An old Cambrian wrote to me once referring to a particular Principal during whose tenure ‘the college activities were allowed to be worsen due to assigning part of the Principal’s mundane duties to a peon named ( S……y). Seemingly, what had happened was the peon, who became like a cock on a brick wall, showing off his new powers was nick named as the ‘Vice Principal’! ‘Depressing indeed’ ! the old Cambrian recollected. It sounded very strange though that the during the final stages of the services as the Principal of the College, he had delegated the task of rubber stamping student reports to the peon as he had thought it was such a mundane and time consuming task to sign hundreds of student reports personally.
Another old Cambrian who became a member of staff for a short spell at the College after completing his studies at the Prince of Wales College recalled a hilarious incident, connected with this ‘peon narrative’. Apparently when a notice was circulated to all class teachers, through the peon, requesting class teachers submitted all students’ reports to the Principal for signature, ’our popular mathematics teacher had taken the pun out of it by reading the notice quite loudly so that the whole class could hear it by stating, “ All students’ reports must reach the peon for rubber stamping”!.
There were so many Tamil teachers during our time at PWC, their names ending with ….. …segaran;………..sundaram; ……ratnam to ……. thanam, who were all teaching Science subjects. The only lady teacher who taught us Chemistry was a young Tamil lady in sari whose name illustrated a famous middle eastern country. The legendary …….ratnamwho always walked leaning to a side was nicknamed and depicted in the College Magazine in a cartoon as “The Leaning Tower of PWC!”
Another Tamil master who taught Botany suffered from nasty coughing bouts. It rather became a distraction, apart from spreading germs when students became more interested in recording the number of times he coughed during a 45 minute period rather than concentrating on the Botany lesson. Poor master had been suffering from tuberculosis, I came to know quite late and he had been admitted to Ragama hospital for treatment, I had left college by that time.
Another respectable Zoology master …….. sundaram, whose hobby was photography flew off the handle when a student had his name on display on the blackboard in big capital letters with a prefix BALU ………. sundaram!. He lost his cool so much that Mr. Nobert Dias (deceased) had to cool him down saying, “after all you are teaching zoology………..,” which was followed by a row of laughter.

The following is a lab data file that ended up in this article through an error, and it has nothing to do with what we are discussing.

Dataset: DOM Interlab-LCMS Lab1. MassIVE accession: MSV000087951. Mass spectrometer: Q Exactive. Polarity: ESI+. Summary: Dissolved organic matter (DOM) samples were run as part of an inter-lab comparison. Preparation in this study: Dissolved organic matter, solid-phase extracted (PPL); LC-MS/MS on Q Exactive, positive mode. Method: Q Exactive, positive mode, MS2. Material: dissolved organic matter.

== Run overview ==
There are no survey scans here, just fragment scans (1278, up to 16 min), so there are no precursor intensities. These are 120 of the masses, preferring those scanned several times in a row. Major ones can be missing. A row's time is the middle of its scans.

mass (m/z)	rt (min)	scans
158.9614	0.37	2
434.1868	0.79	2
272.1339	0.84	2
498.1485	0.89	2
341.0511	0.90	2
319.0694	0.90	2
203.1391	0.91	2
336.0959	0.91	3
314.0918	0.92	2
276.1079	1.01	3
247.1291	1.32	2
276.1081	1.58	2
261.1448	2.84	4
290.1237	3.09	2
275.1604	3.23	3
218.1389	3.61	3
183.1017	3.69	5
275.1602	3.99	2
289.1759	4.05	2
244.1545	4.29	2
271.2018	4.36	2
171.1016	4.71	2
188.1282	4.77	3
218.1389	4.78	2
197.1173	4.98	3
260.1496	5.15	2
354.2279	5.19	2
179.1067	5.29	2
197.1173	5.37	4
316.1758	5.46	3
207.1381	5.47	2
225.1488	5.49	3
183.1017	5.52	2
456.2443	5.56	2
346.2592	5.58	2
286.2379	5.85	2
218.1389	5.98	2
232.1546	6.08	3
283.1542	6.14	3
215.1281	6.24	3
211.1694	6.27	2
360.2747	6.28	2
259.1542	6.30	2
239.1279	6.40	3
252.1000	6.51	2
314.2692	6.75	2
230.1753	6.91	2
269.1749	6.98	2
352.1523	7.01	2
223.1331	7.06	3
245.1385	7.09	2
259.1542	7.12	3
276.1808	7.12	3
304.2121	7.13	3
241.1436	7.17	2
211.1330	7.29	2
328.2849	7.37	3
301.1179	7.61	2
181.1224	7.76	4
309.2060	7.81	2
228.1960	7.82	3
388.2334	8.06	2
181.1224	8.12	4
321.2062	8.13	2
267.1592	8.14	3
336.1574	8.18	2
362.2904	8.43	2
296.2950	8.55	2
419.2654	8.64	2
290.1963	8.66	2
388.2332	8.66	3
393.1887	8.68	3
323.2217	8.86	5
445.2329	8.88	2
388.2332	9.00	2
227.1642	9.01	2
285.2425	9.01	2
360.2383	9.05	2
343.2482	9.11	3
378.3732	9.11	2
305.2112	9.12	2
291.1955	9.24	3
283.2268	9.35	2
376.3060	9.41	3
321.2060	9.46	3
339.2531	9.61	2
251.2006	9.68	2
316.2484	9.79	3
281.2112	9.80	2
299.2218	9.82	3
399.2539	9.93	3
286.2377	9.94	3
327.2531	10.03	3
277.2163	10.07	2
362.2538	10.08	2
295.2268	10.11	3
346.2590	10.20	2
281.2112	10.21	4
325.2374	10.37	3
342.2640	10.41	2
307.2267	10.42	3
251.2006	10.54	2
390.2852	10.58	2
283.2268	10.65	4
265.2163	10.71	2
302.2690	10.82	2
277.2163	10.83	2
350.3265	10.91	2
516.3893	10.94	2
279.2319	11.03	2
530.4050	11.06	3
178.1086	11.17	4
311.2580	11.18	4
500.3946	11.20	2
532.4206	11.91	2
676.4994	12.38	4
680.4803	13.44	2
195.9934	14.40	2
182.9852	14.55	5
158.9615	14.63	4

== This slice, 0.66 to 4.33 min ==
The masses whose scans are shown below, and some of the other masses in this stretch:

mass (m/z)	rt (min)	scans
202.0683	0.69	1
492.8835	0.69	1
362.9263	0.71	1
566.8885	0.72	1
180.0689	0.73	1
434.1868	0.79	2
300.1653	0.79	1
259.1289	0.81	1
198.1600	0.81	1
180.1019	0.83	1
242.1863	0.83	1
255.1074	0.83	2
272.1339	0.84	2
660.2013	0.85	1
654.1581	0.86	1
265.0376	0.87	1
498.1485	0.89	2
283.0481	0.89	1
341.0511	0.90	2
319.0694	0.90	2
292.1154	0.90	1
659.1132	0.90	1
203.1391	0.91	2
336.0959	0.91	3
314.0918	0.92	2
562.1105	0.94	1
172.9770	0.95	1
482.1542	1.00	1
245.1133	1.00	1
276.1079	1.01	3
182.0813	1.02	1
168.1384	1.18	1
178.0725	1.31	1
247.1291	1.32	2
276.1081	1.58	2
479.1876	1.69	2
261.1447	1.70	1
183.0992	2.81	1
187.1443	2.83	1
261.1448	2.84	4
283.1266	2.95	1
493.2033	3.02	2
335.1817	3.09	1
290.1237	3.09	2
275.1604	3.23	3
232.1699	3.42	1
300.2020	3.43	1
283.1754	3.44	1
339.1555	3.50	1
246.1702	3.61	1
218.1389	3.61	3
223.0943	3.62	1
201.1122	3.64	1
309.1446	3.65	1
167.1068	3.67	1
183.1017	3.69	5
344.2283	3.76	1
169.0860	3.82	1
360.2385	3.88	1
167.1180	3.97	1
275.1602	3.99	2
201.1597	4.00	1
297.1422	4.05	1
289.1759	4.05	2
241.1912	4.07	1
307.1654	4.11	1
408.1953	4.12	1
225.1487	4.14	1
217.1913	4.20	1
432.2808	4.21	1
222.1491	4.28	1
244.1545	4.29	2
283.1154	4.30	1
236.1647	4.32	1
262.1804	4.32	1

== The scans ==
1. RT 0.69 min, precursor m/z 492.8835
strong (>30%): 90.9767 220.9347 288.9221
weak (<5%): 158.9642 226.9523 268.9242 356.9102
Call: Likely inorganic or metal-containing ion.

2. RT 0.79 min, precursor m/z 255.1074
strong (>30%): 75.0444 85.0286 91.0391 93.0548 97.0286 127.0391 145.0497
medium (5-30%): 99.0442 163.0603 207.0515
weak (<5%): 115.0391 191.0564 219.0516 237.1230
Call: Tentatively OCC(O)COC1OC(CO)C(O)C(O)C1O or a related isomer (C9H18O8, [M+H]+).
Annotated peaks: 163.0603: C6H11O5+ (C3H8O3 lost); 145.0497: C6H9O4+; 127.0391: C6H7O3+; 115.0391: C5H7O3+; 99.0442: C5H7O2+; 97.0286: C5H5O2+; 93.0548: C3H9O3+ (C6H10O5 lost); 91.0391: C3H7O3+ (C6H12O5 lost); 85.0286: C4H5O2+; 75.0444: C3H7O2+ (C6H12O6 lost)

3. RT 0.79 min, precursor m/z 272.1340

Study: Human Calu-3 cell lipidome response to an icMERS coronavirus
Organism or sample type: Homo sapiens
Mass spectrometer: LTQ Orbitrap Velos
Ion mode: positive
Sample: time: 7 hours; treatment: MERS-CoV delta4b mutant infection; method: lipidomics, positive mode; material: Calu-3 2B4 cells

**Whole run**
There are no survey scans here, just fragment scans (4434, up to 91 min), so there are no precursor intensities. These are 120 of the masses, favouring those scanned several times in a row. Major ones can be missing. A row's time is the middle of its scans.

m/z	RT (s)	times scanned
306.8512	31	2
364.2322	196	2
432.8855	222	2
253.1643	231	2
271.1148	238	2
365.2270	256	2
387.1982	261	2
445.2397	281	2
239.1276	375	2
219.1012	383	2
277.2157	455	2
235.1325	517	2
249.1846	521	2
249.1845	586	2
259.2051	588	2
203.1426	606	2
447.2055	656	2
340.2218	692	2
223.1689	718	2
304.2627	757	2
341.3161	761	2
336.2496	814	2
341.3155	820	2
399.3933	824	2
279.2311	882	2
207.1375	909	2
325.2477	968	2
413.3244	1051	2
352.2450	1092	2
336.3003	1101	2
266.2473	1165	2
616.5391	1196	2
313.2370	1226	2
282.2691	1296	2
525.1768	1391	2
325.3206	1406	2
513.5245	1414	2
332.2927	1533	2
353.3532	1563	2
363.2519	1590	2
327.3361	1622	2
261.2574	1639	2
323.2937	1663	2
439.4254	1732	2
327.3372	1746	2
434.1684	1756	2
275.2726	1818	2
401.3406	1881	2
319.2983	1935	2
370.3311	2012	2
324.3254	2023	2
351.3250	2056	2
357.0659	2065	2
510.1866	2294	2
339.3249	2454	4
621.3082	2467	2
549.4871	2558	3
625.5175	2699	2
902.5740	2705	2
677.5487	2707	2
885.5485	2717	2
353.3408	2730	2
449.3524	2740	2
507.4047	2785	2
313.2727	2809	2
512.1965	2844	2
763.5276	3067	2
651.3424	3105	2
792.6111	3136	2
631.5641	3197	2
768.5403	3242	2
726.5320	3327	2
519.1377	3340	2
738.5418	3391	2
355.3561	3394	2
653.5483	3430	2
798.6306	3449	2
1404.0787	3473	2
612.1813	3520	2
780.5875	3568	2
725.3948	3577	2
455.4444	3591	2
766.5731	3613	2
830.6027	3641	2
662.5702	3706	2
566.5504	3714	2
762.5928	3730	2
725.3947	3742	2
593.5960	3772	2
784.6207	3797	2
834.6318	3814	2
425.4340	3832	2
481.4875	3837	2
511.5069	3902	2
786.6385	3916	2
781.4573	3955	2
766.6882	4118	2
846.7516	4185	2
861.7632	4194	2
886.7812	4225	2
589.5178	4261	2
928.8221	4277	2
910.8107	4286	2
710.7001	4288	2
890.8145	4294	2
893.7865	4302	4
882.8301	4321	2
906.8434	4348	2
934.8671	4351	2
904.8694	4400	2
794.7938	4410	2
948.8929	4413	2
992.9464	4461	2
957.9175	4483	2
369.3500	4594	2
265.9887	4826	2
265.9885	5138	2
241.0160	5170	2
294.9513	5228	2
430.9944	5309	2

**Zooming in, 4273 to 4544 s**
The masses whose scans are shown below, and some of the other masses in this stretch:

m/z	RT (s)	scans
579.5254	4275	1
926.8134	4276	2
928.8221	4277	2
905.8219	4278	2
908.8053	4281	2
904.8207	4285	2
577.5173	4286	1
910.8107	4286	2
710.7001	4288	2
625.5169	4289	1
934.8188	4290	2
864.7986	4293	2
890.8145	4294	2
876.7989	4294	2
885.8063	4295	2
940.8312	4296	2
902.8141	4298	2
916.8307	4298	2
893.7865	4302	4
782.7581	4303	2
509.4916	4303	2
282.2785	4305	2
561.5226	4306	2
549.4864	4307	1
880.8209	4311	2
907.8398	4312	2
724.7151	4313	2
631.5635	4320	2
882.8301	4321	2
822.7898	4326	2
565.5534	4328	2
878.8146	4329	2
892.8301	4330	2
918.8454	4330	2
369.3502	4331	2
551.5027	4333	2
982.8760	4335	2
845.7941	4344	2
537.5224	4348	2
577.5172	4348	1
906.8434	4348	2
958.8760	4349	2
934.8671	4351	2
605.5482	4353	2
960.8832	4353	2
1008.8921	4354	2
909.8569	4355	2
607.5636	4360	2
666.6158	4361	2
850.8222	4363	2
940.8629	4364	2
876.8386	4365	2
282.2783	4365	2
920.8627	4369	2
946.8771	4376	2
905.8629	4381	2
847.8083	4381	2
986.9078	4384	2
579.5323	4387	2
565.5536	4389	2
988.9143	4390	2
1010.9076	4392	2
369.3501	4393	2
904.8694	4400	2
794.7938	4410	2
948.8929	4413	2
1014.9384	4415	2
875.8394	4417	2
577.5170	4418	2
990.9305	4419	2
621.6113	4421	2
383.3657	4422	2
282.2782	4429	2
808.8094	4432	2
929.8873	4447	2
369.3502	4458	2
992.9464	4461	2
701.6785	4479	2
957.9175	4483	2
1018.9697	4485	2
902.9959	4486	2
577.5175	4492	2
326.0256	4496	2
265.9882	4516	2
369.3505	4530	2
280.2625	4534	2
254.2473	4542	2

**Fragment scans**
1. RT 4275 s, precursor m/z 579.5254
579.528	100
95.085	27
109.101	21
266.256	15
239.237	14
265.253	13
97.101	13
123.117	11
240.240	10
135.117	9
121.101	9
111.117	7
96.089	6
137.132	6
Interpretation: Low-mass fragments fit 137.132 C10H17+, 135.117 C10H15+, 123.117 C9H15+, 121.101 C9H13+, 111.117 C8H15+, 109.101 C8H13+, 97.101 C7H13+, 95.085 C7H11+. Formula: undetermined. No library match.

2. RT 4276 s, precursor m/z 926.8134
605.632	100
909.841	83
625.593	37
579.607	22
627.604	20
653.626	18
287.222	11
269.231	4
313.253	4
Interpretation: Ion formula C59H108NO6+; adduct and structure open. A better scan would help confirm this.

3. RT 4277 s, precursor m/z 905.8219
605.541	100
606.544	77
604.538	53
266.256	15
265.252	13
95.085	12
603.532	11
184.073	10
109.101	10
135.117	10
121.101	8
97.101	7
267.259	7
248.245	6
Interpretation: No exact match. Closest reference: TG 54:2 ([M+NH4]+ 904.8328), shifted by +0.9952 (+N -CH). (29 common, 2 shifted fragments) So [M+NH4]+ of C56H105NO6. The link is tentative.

There were two eminent drawing masters at PWC who were equally outstanding and had been like part of the Prince of Wales College furniture. I can recall how my elder brother (the late M .R. Fernando – Former Director of Highways) telling me how he shared the office of one of these drawing master’s (during his time) to have his lunch.
The only difference between the two drawing masters had been that one was fluent in Sinhala, whereas the other one was a bit rusty in Sinhala. Once the son of the master who was proficient in Sinhala had drawn a picture of two cows (one without a tail) grazing. The student had given a poetic caption in Sinhala to suit the drawing: “Gon dedenek vel eliyake kaka uni” (Once upon a time there were two cows grazing grass in a paddy field).
The drawing master who was not skillful in Sinhala had admired the drawing but could not understand the poetic phrase that went with it. In the meanwhile, the ebullient teacher, who was eloquent in Sinhala had quipped in a good-humoured manner; “that’s meant for people like you”! Certainly such a statement had irked the other teacher in no small measure, but could not do anything to his colleague whose sense of humour was inimitable.
Looking at the progress or the regress of the College, and going back to three to four decades, the pulse felt by several old Cambrians today indicates that the reason why PWC could not retain teachers of par excellence and veracity in the Upper School was due to out-and-out mismanagement by the then Vice Principal, who was a famous (infamous) Brahmin bachelor who was always seen walking along the corridors from his room at the end of a long corridor and passing all the class rooms, on his heels, with feet wide apart as if to avoid some obstructions on his way. While he walked he used to dangle his bunch of room keys on his left palm. Whatever the obstacles he may have foreseen right in front of him at that time during his walks, it appears now that he had been the cause for many a student to leave Prince of Wales while he appeared as an obstacle !
The general consensus among some old boys is that if teachers of the calibre of the late Messrs. A.P.M. Peiris or Norbert Dias had been the Vice Principal at that time, rather than the Brahmin, the College would have acclaimed a much superior status than it earned then.